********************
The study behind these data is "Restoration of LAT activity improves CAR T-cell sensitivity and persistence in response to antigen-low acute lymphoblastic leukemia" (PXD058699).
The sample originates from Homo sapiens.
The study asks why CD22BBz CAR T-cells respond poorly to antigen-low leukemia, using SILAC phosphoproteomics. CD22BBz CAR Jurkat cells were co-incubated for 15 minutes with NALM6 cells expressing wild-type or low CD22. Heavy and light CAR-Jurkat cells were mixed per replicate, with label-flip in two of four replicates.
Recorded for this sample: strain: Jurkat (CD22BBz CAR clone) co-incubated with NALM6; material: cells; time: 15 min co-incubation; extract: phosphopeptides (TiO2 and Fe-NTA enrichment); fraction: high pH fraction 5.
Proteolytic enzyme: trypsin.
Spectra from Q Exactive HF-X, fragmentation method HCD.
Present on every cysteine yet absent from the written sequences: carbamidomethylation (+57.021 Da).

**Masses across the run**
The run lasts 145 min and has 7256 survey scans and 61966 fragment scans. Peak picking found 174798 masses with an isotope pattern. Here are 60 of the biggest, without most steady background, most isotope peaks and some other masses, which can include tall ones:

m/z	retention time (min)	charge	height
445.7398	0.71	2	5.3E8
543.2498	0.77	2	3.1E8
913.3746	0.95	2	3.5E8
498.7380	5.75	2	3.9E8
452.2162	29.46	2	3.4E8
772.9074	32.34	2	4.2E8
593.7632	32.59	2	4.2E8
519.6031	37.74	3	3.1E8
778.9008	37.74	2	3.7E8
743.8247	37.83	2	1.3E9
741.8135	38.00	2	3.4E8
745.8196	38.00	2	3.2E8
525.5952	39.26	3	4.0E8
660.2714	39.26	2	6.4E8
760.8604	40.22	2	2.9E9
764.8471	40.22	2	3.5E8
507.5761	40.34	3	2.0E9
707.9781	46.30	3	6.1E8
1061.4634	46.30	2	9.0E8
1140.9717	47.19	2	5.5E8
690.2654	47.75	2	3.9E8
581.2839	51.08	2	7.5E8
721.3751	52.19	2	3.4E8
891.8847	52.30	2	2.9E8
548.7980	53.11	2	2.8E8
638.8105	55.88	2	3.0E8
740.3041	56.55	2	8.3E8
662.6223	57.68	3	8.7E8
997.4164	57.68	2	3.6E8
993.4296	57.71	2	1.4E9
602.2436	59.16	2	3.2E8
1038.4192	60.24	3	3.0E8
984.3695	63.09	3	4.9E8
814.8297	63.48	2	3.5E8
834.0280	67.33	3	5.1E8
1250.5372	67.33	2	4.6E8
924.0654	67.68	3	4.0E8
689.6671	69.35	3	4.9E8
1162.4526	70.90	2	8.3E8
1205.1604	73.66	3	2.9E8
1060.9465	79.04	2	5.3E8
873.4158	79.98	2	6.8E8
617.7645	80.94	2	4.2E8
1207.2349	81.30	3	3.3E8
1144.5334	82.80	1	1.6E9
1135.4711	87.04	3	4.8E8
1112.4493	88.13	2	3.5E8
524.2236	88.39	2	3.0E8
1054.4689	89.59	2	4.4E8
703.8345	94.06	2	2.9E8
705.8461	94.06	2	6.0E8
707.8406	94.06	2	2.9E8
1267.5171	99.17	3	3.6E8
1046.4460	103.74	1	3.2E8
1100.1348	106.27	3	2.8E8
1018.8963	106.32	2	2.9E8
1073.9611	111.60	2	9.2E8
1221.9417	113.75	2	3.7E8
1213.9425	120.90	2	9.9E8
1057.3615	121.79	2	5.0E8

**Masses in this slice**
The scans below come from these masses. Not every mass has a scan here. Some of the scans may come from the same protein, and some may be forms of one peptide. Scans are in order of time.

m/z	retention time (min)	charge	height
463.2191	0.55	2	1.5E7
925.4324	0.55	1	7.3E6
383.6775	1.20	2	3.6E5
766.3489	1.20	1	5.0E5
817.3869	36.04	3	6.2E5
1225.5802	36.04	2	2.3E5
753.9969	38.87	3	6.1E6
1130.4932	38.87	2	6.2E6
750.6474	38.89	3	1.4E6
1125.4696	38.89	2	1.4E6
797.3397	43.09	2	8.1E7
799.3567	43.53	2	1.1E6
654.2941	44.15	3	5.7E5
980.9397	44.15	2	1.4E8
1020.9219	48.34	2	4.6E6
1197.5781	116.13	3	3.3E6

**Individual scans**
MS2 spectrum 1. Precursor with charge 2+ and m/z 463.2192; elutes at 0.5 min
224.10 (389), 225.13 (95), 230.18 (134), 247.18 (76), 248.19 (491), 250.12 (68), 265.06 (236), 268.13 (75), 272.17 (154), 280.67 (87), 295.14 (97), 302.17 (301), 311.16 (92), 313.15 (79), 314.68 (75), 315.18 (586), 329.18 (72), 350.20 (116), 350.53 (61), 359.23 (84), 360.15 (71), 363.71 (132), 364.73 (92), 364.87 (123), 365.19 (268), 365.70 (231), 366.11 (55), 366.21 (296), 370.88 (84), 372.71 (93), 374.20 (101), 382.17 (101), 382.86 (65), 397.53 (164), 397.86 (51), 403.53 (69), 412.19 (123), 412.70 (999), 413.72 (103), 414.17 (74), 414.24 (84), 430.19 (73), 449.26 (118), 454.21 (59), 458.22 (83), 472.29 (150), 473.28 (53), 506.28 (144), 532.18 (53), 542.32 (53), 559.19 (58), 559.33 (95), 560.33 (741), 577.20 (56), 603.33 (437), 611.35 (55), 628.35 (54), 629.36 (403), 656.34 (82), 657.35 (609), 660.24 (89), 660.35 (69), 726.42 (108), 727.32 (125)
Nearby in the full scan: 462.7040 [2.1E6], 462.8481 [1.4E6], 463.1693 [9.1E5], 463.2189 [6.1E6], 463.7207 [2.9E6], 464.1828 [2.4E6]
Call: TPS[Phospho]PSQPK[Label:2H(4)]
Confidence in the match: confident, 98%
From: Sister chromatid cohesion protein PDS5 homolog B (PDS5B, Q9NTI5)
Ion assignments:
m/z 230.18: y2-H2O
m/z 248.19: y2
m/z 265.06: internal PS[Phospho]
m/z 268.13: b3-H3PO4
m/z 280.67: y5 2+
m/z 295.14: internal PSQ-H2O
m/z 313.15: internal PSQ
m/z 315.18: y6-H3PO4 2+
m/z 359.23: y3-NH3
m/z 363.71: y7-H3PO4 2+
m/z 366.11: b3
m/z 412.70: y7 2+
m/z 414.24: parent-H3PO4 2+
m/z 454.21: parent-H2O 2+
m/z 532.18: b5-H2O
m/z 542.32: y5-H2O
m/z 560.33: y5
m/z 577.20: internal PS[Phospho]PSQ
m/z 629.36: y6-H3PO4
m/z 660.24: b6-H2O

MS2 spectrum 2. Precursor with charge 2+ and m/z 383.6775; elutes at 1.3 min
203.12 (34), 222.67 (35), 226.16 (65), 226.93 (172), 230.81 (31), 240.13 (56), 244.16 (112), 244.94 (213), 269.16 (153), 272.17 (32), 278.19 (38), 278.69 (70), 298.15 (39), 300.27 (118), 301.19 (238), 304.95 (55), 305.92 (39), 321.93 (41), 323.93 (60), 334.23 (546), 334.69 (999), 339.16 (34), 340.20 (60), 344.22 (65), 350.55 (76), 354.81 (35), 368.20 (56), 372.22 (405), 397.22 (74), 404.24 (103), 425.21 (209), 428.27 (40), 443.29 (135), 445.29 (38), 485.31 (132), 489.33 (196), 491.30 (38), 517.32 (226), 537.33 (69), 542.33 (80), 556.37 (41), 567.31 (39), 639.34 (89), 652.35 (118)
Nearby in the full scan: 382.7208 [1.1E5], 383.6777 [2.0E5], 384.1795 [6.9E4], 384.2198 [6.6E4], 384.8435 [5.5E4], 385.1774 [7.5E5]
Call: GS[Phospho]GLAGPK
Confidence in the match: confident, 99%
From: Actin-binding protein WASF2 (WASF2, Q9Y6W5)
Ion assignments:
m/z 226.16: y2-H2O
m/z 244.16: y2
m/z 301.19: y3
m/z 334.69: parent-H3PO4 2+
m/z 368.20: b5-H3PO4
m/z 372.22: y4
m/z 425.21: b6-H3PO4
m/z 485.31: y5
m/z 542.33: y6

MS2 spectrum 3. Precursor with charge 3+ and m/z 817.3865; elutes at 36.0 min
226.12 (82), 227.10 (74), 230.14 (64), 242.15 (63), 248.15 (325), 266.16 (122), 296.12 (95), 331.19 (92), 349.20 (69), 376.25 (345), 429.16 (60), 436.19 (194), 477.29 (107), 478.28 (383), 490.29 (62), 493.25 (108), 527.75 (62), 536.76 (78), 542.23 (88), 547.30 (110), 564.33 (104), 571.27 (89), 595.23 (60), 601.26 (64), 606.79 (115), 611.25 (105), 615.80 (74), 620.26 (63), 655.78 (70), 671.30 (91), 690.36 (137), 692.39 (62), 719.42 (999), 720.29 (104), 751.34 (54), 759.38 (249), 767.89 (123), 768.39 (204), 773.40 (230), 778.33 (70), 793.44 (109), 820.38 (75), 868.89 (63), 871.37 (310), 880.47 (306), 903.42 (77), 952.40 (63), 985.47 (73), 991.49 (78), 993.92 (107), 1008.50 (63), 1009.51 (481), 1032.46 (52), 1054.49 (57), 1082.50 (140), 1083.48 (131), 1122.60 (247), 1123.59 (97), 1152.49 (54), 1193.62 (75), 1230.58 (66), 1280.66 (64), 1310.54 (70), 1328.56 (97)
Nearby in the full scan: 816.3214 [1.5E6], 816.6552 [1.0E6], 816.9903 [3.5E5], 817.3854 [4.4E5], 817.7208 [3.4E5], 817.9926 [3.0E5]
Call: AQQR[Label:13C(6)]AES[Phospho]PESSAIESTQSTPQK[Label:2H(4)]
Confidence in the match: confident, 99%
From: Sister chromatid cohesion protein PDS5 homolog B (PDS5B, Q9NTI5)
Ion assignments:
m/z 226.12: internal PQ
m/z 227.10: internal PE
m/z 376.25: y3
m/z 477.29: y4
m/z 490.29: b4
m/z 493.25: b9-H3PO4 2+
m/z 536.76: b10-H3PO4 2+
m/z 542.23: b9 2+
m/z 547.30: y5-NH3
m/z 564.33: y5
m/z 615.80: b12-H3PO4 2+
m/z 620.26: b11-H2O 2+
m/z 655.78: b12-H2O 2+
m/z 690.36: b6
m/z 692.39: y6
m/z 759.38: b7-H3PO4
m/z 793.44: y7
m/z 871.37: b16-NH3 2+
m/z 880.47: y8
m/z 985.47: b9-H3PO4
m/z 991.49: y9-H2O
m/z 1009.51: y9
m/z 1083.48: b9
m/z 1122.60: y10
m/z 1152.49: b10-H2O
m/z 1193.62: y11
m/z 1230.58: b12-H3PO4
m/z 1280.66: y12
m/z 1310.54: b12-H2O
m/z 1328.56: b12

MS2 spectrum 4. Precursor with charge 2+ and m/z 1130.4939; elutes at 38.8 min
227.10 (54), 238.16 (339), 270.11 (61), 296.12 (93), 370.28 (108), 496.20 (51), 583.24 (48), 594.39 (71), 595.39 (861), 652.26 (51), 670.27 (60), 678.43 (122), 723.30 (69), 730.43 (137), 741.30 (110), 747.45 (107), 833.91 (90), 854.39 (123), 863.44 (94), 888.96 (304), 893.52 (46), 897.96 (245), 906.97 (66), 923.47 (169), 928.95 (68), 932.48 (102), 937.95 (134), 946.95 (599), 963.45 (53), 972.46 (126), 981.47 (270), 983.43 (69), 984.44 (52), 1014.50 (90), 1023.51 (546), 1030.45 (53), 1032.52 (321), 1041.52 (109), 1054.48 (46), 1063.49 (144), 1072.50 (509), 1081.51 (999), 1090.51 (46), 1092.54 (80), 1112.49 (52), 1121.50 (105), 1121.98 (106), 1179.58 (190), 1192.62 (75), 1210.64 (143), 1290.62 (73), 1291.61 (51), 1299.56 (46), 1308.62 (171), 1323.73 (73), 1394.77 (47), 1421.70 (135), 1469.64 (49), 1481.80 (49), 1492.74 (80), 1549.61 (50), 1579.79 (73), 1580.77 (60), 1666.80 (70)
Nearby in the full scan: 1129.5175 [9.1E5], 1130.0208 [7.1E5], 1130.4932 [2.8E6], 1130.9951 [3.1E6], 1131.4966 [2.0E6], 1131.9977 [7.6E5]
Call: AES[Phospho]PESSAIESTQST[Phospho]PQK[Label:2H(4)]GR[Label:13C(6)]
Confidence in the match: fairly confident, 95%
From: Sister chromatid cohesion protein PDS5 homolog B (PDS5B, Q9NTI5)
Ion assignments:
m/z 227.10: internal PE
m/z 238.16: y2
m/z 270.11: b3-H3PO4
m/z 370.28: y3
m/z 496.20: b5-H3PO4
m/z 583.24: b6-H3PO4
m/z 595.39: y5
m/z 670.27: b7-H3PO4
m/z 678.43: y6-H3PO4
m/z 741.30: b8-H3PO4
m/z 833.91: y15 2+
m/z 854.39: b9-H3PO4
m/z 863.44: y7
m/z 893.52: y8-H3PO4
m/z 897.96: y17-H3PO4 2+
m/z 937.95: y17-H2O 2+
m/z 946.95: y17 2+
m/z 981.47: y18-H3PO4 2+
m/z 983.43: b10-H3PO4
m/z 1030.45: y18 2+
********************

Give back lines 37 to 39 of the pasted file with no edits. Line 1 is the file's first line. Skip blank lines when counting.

740.3041	56.55	2	8.3E8
662.6223	57.68	3	8.7E8
997.4164	57.68	2	3.6E8